Sociodemographic characteristics have been analyzed to highlight the impact of the following factors: education level and the training in catering on food microbiological quality. In catering, where raw mixed vegetable salads are used, accompanied by the main course, all interviewed sellers were only women vendors, whose ages varied between 30 and 45 years, and represented 54%.The vast majority never followed catering training (96.7%), and had been practicing this activity for more than five years (40.7%). Of these women, 31.3% had a primary education level and 41.3% had never attended school. From one commune to another, sociodemographic characteristics did not vary significantly (P > 0.05) outside age, level of study and number of years of experience (P < 0.05) (Table 1).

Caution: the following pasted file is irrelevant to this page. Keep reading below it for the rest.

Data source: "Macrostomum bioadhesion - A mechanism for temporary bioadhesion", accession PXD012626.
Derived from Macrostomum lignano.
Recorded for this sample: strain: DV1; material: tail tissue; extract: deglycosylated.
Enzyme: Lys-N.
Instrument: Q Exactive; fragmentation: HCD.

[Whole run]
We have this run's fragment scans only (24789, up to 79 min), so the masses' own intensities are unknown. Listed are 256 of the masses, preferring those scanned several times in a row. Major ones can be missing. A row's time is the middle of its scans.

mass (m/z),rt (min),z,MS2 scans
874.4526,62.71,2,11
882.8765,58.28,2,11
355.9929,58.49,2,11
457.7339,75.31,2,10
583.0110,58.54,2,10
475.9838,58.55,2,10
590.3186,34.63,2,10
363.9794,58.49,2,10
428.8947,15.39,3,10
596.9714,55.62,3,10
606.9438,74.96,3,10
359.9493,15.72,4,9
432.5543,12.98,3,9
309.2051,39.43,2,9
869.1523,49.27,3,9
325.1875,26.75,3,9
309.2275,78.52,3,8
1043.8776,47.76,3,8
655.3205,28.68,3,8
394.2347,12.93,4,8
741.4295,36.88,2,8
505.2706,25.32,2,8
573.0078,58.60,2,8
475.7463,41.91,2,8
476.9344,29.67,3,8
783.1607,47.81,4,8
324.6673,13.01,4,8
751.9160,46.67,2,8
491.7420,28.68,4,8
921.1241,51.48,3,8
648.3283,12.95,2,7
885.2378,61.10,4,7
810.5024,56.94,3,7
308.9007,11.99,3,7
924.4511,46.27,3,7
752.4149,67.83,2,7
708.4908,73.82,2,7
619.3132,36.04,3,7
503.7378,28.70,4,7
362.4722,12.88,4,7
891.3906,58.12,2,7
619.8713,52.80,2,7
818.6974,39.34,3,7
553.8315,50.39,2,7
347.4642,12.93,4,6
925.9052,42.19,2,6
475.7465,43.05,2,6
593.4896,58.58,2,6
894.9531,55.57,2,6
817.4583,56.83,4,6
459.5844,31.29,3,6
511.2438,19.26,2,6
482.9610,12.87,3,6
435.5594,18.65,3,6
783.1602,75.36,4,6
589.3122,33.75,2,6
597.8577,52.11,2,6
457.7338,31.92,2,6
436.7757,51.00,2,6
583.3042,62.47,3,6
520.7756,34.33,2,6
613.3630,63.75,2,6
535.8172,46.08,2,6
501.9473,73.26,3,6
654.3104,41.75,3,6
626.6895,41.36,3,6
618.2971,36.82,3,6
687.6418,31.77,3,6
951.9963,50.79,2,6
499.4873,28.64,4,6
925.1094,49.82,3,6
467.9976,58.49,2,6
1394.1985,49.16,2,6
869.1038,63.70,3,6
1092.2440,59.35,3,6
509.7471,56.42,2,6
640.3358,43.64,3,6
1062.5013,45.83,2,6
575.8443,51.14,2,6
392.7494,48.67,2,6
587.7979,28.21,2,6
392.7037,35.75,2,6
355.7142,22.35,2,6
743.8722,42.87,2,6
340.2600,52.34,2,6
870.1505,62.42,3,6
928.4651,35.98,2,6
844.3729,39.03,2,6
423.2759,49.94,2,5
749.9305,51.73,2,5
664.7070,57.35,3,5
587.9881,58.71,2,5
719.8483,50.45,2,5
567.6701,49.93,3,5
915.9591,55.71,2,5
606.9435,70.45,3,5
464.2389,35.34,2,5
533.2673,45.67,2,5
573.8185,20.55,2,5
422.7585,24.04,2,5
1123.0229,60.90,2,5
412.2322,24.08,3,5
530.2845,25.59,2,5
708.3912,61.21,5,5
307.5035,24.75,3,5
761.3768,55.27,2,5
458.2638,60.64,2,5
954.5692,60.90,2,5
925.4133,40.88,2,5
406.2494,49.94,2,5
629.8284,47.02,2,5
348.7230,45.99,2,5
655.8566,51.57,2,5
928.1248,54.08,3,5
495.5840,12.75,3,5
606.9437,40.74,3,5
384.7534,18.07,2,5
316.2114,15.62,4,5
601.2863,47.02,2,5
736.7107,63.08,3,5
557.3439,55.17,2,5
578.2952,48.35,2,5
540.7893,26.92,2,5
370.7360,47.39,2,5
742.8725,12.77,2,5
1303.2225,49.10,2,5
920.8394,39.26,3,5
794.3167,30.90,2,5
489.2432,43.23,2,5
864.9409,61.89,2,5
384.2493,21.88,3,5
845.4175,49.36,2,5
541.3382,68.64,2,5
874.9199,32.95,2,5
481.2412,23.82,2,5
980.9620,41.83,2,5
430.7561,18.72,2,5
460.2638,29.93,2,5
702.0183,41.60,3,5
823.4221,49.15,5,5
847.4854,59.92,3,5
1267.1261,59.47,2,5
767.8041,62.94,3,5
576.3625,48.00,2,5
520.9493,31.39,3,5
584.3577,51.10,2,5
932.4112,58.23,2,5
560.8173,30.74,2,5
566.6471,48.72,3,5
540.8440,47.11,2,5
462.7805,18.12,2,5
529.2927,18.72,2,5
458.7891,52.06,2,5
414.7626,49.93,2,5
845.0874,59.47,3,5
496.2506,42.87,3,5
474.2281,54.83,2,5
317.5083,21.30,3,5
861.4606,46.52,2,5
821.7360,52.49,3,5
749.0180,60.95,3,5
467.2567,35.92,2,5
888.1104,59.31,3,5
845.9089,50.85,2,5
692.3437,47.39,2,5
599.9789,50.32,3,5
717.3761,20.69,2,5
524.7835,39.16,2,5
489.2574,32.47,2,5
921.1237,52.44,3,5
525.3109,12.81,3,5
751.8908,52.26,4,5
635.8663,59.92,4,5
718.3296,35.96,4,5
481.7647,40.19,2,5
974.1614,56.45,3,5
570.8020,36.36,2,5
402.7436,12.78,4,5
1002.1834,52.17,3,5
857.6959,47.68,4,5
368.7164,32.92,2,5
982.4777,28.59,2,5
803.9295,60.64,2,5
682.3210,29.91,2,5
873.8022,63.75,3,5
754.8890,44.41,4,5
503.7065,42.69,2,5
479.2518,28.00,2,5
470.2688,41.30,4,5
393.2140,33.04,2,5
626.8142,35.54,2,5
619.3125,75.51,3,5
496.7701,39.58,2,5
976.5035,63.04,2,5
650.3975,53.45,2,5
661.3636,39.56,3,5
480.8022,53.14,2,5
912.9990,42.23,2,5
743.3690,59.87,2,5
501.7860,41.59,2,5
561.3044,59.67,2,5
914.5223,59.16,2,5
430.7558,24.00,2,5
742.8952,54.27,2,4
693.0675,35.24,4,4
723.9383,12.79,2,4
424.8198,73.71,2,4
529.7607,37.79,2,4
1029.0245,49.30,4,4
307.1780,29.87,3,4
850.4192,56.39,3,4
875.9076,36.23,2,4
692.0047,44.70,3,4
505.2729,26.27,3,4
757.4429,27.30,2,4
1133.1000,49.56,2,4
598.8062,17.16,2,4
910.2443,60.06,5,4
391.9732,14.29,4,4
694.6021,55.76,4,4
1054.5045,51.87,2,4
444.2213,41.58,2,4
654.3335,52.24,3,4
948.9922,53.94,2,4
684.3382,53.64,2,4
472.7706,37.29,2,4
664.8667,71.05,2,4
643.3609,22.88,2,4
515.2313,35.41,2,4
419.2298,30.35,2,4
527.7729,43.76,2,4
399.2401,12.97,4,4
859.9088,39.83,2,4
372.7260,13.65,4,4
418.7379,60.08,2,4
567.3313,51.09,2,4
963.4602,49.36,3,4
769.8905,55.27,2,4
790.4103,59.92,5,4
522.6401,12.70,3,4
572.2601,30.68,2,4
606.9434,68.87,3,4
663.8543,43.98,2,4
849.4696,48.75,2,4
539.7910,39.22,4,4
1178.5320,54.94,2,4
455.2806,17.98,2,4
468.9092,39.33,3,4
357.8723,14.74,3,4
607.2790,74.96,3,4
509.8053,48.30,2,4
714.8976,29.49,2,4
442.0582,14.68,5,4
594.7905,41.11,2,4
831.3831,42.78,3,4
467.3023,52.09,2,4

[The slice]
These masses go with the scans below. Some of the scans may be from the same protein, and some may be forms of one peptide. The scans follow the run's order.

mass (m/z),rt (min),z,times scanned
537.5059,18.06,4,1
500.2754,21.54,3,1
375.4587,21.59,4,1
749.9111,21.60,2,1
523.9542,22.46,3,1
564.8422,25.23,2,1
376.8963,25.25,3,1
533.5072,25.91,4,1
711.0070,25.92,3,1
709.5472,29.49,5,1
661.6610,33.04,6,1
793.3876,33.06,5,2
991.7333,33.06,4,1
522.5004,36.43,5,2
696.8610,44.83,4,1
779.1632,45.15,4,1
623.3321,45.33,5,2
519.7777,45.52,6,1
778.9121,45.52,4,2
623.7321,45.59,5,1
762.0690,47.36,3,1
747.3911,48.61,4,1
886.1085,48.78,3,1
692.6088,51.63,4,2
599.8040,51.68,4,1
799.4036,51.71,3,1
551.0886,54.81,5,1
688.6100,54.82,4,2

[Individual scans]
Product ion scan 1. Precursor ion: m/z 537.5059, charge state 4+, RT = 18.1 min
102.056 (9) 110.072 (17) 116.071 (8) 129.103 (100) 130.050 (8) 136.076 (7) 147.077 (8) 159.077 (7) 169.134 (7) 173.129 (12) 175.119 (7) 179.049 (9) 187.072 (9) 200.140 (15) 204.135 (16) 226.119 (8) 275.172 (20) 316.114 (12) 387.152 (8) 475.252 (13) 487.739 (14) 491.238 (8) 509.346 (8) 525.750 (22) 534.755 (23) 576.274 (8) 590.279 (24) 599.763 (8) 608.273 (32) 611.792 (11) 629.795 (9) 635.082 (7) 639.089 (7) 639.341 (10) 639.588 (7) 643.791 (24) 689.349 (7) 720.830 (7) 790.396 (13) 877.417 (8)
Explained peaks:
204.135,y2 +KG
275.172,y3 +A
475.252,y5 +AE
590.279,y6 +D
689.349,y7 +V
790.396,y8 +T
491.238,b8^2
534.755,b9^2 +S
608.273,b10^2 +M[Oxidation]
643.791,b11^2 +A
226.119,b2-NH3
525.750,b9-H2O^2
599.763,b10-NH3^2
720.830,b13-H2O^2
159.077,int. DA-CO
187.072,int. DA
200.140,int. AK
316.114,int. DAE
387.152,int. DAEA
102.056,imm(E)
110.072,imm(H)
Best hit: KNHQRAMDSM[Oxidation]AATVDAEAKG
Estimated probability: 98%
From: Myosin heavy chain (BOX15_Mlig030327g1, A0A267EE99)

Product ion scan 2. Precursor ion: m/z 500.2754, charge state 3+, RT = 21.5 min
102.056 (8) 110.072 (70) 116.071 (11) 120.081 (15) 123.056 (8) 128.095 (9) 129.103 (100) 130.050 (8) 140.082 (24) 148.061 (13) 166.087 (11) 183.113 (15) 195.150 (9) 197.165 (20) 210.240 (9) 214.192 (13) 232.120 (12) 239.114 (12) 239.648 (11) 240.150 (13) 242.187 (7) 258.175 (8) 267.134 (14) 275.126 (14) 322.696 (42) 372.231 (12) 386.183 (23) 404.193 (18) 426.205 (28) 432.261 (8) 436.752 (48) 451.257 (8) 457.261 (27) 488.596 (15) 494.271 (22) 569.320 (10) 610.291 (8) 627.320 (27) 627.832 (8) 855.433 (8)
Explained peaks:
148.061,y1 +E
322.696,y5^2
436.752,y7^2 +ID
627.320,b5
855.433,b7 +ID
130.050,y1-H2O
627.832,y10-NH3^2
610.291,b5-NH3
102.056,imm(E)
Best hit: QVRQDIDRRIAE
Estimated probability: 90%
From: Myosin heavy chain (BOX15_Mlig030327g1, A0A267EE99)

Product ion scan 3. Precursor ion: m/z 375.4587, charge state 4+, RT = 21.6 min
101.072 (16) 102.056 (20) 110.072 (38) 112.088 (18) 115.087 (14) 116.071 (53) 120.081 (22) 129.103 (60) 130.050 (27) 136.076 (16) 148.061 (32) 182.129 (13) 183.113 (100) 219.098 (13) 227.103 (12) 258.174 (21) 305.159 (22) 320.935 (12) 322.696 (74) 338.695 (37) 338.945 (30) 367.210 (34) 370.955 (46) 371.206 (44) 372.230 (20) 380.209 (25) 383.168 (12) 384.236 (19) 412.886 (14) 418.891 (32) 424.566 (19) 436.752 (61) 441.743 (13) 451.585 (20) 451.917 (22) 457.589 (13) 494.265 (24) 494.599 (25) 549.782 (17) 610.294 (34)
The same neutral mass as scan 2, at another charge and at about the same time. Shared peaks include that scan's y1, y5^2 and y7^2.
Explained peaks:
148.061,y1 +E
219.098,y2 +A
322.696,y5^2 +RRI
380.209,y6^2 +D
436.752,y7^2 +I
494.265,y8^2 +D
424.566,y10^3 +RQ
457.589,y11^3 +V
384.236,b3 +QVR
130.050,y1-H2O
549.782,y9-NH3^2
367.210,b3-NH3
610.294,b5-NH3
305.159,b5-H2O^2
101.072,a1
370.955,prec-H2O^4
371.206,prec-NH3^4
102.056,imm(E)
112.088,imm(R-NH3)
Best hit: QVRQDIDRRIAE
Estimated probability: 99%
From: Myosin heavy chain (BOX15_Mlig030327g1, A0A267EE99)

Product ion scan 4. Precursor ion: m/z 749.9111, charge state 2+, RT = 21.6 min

3.2. Factors and Practices at Risk of Contamination

After buying at the market, 96.3% of salespeople store vegetables at the point of sale and 72.5% at room temperature without protection. During the conservation, vegetables come into contact with food of animal origin in 23.3% of cases. Before cutting up the vegetables, sellers say they do not wash (1.3%) and disinfect them (84%). At the point of sale, 22% say they do not change the rinse water

Table 1. Sociodemographic characteristics of vegetable salad vendors.

Note: Means with the same letter in the same column are not significantly different (P < 0.05). Commun: Yop (Yopougon) and Treich (Treicheville).